Jansen showed herself to be ready and willing to make up new rules to tarnish the career and reputation of any employee in the school who was not part of her inner circle. She suddenly accused a teacher of erroneously marking a child absent when the child was in the school, a mistake that was always fixed later in the day by the school secretary. Instead, this error led to 3020-a charges, the first time ever seen by anyone who worked at the school. We were told by staff that she put secret tape recorders in every classroom. Everyone was terrified of speaking to anyone about anything. They were also afraid of secret cameras.

In sum, the evidence and testimony in the case of Jane Doe * (name changed to protect her privacy), charged with 3020-a misconduct in December 2022, show a lack of due process in the procedures used to charge her (i.e. improper determination of probable cause), and unprofessional mismanagement of PS 46.  Jansen was the mastermind behind a random system using favoritism, cameras, secret tapes and outright lies about staff made by her student rat pack to remove any staff member she wanted to get rid of.

One 3020-a charge alleged that a student came to the office upset with something Jane Doe said. Then Jansen tried to force her temporary secretary to file it with OSI, the Office of Special Investigations.  But the paraprofessional working as the secretary testified at the 3020-a that she refused to validate the student’s lie about Jane Doe and was soon fired by Jansen.

Another teacher who was seen crying as she left the school told us later that she was made to apologize to Student “A”, who was seven years old, for something she didn’t do, at the risk of losing her job. These events show violations of law so outrageous that they are visible to even the most unwilling mind.

But teachers and staff took action. The UFT arranged for a Vote of No Confidence:

Vote of No Confidence

80% of the school personnel voted against Jansen.

Heather Jansen was removed from PS 46 on May 1, 2023, after staff voted no confidence. We have just heard that she has been appointed a teacher at a Staten Island school starting in September 2023.

Stay tuned.

Betsy Combier
Editor, ADVOCATZ Blog

The New York City Department of Education and the High-salary-No-work Jobs Given To "Friends"


Amanda Lurie allegedly sold goods on Poshmark during DOE time.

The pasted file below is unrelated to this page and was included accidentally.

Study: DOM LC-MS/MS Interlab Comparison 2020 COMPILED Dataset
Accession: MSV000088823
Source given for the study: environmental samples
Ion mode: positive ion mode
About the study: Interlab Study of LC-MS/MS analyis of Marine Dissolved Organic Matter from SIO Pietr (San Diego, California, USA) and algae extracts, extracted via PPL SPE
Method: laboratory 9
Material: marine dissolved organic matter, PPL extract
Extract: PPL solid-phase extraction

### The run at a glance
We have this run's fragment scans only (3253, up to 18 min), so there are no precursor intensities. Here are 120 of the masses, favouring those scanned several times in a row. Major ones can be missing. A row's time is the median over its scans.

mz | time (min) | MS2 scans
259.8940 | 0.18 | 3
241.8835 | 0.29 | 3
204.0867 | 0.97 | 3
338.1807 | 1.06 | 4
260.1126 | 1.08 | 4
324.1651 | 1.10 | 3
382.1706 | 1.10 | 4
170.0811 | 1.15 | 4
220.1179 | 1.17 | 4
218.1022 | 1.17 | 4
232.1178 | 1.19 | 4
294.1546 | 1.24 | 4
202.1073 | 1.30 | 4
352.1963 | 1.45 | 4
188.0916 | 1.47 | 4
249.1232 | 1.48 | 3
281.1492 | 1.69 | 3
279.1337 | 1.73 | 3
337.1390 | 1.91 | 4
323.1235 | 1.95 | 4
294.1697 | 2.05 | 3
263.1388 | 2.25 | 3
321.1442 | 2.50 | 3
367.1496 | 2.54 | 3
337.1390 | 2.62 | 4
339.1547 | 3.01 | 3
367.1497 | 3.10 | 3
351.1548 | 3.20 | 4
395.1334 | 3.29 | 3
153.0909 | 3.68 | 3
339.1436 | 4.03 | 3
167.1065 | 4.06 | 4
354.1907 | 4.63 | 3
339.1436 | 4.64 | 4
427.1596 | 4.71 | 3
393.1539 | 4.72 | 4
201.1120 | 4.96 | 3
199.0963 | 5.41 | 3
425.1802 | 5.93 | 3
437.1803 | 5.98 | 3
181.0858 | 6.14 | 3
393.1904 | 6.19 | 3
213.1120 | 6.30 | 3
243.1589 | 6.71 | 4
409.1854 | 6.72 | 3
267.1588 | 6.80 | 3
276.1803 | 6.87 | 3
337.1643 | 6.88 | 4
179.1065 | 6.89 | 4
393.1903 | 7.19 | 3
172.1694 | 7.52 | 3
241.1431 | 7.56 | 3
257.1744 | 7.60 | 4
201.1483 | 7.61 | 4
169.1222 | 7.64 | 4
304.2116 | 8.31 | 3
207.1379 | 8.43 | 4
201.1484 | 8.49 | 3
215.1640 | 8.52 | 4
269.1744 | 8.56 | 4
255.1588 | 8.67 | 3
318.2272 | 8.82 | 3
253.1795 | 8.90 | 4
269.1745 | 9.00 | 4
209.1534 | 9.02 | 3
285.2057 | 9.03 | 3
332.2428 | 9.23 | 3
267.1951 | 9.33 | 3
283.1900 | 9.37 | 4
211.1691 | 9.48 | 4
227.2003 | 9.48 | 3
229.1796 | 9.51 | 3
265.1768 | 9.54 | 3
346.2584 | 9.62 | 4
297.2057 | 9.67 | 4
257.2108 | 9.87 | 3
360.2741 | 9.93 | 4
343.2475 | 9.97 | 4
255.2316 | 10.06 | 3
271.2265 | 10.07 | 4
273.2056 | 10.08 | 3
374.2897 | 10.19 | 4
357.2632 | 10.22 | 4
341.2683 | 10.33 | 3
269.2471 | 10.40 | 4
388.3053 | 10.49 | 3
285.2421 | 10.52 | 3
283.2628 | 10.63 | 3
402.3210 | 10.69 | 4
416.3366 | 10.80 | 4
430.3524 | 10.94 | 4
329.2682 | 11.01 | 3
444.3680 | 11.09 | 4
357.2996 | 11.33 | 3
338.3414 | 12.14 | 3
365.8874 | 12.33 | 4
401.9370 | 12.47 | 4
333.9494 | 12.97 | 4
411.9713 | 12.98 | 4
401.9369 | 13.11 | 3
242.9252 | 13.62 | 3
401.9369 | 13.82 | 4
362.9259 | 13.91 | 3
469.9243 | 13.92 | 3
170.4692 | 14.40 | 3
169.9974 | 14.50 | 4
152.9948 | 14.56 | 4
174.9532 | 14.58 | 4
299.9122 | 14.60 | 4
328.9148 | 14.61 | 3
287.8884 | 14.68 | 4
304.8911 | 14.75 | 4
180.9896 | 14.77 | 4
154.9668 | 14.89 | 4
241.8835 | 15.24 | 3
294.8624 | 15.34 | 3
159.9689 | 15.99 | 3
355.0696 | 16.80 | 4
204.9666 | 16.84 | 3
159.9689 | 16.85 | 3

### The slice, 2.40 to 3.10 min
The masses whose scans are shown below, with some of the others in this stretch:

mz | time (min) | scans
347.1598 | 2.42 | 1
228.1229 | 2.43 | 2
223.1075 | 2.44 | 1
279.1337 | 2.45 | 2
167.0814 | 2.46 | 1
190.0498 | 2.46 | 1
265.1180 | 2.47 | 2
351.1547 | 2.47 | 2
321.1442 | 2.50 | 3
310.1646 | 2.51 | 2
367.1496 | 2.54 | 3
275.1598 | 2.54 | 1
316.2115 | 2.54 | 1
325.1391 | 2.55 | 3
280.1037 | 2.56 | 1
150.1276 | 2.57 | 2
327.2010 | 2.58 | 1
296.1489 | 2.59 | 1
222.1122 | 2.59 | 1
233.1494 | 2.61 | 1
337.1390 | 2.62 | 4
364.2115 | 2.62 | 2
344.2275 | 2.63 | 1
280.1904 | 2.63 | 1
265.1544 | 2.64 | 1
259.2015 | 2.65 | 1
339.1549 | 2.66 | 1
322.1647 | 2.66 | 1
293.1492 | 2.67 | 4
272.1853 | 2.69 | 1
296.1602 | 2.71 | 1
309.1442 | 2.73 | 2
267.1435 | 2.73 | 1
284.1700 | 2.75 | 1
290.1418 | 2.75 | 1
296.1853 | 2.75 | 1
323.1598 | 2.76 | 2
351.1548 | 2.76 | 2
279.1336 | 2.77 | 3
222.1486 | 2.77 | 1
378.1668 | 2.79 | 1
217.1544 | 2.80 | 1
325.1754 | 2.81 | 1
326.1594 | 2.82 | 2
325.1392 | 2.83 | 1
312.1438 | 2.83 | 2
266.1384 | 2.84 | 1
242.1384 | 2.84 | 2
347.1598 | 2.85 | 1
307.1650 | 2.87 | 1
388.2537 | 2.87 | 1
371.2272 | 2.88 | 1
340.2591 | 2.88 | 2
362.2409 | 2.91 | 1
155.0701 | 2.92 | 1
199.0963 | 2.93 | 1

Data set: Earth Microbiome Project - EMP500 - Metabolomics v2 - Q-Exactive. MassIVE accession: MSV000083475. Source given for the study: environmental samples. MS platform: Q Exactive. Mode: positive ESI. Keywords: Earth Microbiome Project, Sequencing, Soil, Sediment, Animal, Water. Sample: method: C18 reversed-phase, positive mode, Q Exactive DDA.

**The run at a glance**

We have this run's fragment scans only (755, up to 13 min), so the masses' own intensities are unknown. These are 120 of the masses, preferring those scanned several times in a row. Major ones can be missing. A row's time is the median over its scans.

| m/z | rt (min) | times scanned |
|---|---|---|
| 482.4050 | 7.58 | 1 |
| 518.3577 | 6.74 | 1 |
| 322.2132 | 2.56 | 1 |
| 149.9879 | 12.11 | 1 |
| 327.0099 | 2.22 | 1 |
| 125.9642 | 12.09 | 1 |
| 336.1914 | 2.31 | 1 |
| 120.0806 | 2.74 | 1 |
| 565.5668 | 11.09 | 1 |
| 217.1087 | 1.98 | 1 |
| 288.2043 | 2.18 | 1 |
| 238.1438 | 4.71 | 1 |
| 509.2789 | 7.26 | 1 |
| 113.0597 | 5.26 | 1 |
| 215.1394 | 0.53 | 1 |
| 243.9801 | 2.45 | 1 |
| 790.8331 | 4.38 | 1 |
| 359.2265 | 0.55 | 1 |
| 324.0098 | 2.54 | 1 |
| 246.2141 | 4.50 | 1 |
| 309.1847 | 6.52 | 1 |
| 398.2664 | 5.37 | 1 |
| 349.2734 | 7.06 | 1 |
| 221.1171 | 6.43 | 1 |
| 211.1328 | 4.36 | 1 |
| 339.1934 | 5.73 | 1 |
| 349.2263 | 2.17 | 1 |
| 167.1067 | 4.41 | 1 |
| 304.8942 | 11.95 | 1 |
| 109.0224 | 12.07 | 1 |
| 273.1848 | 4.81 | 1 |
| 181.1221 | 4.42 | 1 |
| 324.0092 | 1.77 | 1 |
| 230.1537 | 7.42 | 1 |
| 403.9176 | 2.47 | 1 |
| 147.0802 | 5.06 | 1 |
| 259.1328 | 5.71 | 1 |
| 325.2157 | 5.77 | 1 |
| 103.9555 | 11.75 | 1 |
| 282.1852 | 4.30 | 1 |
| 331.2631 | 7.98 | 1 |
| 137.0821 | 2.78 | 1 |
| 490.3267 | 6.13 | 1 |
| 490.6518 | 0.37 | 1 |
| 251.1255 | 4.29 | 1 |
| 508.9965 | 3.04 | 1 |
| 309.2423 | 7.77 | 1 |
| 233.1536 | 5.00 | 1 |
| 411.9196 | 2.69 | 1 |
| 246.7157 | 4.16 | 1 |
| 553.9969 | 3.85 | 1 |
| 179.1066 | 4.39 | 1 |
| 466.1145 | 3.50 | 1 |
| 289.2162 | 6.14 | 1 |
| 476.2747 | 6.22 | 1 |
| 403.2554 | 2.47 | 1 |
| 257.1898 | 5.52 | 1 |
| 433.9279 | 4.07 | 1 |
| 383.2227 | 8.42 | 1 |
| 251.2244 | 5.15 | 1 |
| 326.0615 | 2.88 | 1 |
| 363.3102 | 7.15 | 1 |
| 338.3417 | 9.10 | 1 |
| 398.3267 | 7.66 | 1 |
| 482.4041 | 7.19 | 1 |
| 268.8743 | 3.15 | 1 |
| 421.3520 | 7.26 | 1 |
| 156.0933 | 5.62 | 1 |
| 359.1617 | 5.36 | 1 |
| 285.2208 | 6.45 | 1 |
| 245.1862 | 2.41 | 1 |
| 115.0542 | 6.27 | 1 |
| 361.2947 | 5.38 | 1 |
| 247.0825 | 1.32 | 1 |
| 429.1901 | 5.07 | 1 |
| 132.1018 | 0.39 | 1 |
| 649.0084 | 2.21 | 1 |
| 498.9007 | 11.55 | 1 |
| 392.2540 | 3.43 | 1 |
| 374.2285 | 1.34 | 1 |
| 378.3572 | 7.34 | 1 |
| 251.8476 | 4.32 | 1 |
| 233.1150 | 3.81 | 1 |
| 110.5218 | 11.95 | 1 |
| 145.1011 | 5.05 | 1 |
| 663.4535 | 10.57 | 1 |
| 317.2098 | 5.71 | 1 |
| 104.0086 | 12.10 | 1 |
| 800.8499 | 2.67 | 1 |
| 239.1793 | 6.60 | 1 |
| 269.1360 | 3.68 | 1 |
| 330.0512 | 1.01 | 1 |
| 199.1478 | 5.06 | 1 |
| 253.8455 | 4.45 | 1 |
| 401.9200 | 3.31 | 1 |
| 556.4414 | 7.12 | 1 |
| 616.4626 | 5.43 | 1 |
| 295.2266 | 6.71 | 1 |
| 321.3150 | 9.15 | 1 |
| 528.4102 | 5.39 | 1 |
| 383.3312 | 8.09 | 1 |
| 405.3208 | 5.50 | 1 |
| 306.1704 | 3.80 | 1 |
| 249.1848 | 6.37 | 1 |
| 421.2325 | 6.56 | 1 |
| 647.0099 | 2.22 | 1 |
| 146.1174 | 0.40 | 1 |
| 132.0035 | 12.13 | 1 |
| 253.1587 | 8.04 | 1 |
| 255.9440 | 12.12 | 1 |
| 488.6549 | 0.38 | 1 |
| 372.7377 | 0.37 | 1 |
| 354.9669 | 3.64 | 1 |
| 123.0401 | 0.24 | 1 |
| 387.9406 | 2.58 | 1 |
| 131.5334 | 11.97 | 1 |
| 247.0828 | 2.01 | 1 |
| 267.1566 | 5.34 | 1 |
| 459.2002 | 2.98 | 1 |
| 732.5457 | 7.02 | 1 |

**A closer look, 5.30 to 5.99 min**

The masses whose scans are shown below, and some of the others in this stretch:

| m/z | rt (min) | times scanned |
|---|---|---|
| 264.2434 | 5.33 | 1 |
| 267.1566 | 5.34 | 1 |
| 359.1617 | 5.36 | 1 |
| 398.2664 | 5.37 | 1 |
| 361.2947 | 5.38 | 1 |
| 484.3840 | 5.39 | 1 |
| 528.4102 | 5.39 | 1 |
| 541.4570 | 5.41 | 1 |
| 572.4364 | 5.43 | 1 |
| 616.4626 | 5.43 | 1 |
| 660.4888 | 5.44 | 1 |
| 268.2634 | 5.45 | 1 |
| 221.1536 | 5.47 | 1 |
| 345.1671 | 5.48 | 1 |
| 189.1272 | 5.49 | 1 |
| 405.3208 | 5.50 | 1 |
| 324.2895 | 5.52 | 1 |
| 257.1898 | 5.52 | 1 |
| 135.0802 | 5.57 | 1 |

The story about Amanda Lurie and her high-salary-no-work job at the NYC Department of Education is outrageous on so many levels, but unique it's not. Nepotism and political appointments are made all the time by those in power with the authority to do so, like Chancellor Banks, Mayor Eric Adams, and many previous Chancellors and Mayors before him.


and soooo many more......

This story is interesting because of the resignation of Investigator Jonathan May. 

And what infuriates me is that the NYC DOE appointees (not elected) folk get away with this fraud and corruption. Also, don't forget that since 2003 NYC parents and taxpayers have been under Mayoral control, which means that the NYC DOE is not accountable to the general public for any expenditures.

We all can see how power corrupts.

Who suffers the most? The children, their parents and teachers.

 Betsy Combier

NYC DOE lawyers grill deputy chancellor on ‘cover-up,’ pay hikes

City Department of Education lawyers grilled First Deputy Chancellor Daniel Weisberg behind closed doors this week amid accusations he covered up misconduct by two top execs, and then rewarded them with hefty pay hikes, The Post has learned.

On Wednesday, DOE lawyers met with Weisberg and his chief executive, Christopher Groll, asking them to explain why they doled out salary increases to Amanda Lurie and her boss, Chief Enrollment Officer Sarah Kleinhandler, said a source close to the situation.

They also asked Weisberg whether he shared an explosive Office of Special Investigations report on the misconduct with Chancellor David Banks, the source added.

Amanda Lurie's Linkedin page

The meeting came days after The Post revealed the findings against Lurie, senior executive director in the Office of Enrollment, and Kleinhandler, who is accused of failing to supervise Lurie.

That evening, Brooklyn teacher Martina Meijer angrily raised the “elephant in the room” during a meeting of the Panel for Educational Policy, at which Weisberg filled in for the vacationing Banks.

“I ask you to demand answers, because we are still waiting for them,” she told the panel.

Meijer said the scandal inspired her to coin a new DOE acronym, RISI, for “Rewarding Incompetence and Stonewalling Inquiries.”

Weisberg said nothing.

“Is this the type of leadership that Dan Weisberg expects schools to emulate?” the teacher asked after the meeting. “ I hope that the DOE would seek to alleviate public distrust by taking this corruption seriously. Instead, what we see is a cover-up and further lack of responsiveness. How does this build trust?”